Stress-strain data is fundamental to the analysis of structures since important decisions related to failure and integrity of structures are based on this data and on material properties derived from this data. Therefore, it is very important that engineers have a good grasp of engineering material properties as well as how to convert test data from a mechanical testing device into stress strain curves useful for design and analysis. Additionally, it is shown how to interpret and transform this data for finite element analysis applications involving large plastic deformations.

Typically, mechanical testing involves a tension test of a circular cross section rod specimen. As the machine pulls the rod in tension, the applied force *P* is measured along with length extension. A typical test data of steel specimen is shown below. The highest force reached during testing indicated by the blue dot whereas the red dot is the point of fracture.

This data is converted into what is known as engineering stress and strain plot as using:

Where ‘Ai’ and ‘Li’ are initial cross section area and gage length of the specimen. Note that there is a sharp bump at the end of the linear region which is very typical of some metals in particular low-carbon steels. After the bump, the engineering stress-strain curve rises up to the maximum stress also known as ultimate tensile strength or ‘Su’. This rise up to Su is known as strain hardening as the material is increasing its resistance to strain. The Engineering stress-strain chart is shown below:

### Material Properties Derived from Engineering Stress-Strain Data

__Young’s Modulus ‘E’__

To obtain Young’s modulus, a least square fit is carried on the linear portion of the engineering stress-strain plot in order to obtain the slope ‘E’. As shown in the zoomed in linear region of stress-strain curve below, the first four data points on the linear portion are used in order to obtain a least square fit of a straight line which is then used to compute the slope or modulus E.

__Yield Strength ‘____Sy____’__

The yield strength is calculated by offsetting the original strain data by 0.002 as shown in the third column in the figure above. The stress in the fourth column is obtained by simply multiplying the offset strain by modulus E. The intersection of the shifted (blue dotted line) with engineering stress-strain curve gives the yield strength. In this case, I have used the nearest data point (shown encircled) to the intersection to obtain the yield strength of ~ 264 MPa. This is also known as offset yield strength. **The offset yield method allows us to go past the sharp bump at the end of the linear portion of stress-strain curve.**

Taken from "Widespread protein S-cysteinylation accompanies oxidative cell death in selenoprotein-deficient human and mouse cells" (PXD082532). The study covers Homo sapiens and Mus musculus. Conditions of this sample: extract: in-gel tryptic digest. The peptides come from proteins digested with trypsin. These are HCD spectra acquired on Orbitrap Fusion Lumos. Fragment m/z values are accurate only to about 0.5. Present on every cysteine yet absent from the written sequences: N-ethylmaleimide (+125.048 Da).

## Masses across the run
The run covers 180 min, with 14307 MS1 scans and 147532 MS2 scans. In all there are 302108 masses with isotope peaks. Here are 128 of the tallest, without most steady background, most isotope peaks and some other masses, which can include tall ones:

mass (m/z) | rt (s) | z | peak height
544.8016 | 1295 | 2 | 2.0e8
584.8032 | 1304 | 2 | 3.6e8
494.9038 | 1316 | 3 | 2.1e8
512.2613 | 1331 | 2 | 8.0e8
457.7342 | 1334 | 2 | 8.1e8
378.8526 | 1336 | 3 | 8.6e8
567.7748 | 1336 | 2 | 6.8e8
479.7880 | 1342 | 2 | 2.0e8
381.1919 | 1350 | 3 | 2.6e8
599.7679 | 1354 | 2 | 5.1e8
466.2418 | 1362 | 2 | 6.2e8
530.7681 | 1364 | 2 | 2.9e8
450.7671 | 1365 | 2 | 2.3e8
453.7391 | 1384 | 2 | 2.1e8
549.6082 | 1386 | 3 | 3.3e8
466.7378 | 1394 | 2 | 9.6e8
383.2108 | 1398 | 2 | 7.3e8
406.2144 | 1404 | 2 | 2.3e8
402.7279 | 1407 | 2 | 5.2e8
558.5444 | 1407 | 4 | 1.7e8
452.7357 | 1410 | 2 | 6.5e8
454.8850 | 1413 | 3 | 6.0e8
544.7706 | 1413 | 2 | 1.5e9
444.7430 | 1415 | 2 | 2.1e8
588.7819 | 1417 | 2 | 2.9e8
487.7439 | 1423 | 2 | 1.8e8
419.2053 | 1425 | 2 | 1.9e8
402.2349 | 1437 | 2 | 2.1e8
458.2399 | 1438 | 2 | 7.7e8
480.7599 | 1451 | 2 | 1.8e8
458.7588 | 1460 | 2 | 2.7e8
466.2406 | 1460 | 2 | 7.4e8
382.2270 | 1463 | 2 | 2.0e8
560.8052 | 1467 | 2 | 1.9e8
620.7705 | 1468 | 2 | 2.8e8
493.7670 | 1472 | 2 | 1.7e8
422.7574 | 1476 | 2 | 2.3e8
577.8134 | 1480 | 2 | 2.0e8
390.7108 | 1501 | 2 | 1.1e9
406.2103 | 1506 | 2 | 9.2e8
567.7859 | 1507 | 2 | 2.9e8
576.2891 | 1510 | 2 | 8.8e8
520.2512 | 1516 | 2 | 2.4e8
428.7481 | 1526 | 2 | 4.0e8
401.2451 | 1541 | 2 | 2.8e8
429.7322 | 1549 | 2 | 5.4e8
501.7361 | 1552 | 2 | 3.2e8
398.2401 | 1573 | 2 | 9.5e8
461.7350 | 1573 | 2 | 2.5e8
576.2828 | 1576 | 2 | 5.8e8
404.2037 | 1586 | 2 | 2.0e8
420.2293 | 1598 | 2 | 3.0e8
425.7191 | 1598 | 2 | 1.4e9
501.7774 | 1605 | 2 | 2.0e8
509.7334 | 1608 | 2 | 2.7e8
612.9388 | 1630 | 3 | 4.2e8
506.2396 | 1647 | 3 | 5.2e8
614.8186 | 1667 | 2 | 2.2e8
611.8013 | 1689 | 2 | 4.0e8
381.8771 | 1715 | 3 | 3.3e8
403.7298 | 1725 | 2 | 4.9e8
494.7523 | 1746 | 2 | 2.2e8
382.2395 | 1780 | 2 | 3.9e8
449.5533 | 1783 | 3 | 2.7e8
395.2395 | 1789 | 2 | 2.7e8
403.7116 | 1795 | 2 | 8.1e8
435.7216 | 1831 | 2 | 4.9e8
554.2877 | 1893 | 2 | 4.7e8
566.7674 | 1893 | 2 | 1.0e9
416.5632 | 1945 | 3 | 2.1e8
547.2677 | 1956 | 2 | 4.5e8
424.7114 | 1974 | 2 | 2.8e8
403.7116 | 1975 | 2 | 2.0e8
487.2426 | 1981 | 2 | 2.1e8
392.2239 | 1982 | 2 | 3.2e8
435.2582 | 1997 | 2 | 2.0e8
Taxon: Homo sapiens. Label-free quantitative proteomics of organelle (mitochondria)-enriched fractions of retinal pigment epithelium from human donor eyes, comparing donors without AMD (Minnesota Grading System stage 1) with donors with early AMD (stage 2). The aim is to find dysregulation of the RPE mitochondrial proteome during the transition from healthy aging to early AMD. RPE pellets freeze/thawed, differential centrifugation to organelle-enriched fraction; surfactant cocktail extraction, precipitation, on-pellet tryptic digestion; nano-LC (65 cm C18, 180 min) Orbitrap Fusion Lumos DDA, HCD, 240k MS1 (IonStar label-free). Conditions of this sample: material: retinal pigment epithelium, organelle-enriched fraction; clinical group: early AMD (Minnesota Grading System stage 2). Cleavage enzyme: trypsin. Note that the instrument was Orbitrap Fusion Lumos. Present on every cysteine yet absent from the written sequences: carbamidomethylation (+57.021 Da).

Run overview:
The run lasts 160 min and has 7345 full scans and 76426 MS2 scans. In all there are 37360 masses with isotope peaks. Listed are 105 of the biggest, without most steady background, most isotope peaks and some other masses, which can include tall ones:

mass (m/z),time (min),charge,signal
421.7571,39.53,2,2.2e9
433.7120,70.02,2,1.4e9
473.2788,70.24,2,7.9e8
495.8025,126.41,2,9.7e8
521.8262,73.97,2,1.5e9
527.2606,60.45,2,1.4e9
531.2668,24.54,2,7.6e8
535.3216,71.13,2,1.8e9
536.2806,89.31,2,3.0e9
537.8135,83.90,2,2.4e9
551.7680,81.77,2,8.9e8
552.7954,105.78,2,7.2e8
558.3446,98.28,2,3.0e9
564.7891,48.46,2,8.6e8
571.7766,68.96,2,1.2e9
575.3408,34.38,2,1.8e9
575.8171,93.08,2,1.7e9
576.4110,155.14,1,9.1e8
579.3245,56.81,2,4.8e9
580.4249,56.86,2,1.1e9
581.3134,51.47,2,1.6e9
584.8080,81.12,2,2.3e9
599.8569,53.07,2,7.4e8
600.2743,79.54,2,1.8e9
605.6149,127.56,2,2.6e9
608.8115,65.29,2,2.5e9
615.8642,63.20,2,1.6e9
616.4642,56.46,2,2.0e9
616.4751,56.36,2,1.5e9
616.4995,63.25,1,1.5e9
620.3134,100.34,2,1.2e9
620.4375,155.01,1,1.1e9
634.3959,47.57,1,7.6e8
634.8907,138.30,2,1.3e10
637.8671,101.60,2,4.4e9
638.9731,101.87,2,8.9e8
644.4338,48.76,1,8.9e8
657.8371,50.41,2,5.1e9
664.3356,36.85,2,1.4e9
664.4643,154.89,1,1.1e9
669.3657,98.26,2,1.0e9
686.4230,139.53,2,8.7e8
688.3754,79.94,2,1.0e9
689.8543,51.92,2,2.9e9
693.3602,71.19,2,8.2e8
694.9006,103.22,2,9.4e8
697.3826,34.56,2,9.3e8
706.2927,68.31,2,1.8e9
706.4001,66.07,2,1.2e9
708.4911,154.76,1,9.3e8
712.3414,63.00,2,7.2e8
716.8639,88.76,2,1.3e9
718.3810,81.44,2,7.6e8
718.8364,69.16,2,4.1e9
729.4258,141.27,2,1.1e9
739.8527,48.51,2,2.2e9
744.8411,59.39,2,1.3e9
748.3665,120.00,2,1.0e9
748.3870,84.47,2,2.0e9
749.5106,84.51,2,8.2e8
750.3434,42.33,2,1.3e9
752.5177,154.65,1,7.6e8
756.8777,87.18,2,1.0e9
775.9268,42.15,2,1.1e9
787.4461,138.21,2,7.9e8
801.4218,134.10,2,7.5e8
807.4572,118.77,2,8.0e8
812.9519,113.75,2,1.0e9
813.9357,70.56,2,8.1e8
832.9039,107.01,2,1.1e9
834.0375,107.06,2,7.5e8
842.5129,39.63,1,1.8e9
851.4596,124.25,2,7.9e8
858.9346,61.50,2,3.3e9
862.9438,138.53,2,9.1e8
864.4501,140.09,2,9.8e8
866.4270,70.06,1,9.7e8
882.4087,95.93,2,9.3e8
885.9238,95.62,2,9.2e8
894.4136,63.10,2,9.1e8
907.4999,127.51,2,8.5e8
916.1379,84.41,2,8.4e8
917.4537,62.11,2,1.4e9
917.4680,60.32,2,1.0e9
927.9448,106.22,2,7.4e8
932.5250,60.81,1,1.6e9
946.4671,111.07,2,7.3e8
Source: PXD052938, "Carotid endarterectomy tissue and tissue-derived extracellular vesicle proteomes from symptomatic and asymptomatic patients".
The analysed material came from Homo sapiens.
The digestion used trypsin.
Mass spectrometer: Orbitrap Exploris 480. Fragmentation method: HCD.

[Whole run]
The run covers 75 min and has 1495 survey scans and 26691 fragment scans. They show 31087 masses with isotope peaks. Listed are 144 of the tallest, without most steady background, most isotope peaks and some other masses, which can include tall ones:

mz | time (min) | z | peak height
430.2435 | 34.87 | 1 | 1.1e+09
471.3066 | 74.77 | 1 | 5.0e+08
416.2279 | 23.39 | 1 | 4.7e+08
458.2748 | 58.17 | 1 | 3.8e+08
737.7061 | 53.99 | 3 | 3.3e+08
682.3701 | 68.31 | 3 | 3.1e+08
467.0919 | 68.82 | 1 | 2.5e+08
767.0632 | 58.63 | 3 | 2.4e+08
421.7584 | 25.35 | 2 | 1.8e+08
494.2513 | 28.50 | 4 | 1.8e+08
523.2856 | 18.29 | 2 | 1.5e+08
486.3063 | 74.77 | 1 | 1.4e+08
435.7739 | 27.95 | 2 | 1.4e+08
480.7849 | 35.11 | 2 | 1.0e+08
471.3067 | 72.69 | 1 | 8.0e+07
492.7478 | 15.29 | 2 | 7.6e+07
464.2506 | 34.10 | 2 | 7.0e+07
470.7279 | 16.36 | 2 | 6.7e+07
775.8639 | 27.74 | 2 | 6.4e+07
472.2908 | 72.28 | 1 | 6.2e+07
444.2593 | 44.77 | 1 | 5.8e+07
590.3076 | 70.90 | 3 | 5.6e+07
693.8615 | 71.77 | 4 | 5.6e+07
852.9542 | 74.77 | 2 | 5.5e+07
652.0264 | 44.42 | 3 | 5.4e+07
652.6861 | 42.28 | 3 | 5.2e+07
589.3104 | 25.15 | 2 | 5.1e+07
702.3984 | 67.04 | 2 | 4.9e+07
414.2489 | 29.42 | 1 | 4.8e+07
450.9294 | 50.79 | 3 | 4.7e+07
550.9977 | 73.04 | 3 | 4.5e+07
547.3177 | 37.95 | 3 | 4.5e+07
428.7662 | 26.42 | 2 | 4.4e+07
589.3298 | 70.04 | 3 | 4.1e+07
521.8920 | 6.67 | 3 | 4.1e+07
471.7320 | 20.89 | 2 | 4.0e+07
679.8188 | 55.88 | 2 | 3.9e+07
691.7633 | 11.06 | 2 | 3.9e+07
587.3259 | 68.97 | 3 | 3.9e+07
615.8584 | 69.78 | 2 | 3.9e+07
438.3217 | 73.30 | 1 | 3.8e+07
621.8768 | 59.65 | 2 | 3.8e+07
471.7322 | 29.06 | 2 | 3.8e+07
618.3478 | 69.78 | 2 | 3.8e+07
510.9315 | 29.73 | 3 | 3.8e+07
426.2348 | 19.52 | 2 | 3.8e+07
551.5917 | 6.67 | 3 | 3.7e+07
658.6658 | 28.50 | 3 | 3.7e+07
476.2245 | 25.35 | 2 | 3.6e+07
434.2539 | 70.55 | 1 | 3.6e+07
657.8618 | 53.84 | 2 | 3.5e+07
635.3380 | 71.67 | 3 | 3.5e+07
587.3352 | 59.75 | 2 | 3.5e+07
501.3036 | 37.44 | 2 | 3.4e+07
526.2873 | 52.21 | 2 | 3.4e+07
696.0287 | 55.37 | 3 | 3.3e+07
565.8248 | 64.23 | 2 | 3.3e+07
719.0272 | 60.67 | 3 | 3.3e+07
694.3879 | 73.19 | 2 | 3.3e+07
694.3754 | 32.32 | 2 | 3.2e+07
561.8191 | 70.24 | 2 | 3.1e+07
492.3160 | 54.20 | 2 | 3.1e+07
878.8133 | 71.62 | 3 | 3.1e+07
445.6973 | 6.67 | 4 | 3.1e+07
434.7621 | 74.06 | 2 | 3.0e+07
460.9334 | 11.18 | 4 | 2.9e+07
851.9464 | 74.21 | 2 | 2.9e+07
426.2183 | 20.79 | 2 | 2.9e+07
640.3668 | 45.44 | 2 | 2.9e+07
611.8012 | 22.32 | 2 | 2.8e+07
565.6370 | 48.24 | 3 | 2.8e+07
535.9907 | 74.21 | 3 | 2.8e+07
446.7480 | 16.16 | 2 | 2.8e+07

__Ultimate Tensile Strength ‘Su’__

The ultimate tensile strength is basically the maximum engineering stress on the stress-strain curve.

__Engineering Fracture ____Strength ‘____Sf’__

This is obtained from force at fracture as shown in the engineering stress-strain chart above. In brittle materials Su ~ Sf where as in ductile material Su > Sf.

__Strain Hardening Ratio__

This is defined as Su/Sy i.e. ultimate strength over yield strength. This ratio can range from 1.1 to 1.4 in metals.

__Measure of Ductility__

Ductility is the ability to stretch by plastic strain up to fracture. After strain hardening, the material goes into necking phase as shown below all the way to fracture. When metal finally breaks at Sf, the elastic stretch between atomic bonds goes away and so the test specimen actually shrinks and recovers elastic part of the strain. The stretched length of the test specimen after fracture is Lf. The machine measures the total deformation up to fracture which includes elastic + plastic strain at fracture. Therefore, the fracture strain is also known as % elongation at fracture. Another measure of ductility is the % reduction in area or % RA. These terms are explained mathematically:

**True Stress and Strain**

Engineering stress and strain are applicable for small strains where test specimen dimensional changes are negligible. For large strains, in particular, finite element simulations of nonlinear plasticity phenomena, true stress and strain definitions must be used These are shown in the chart below.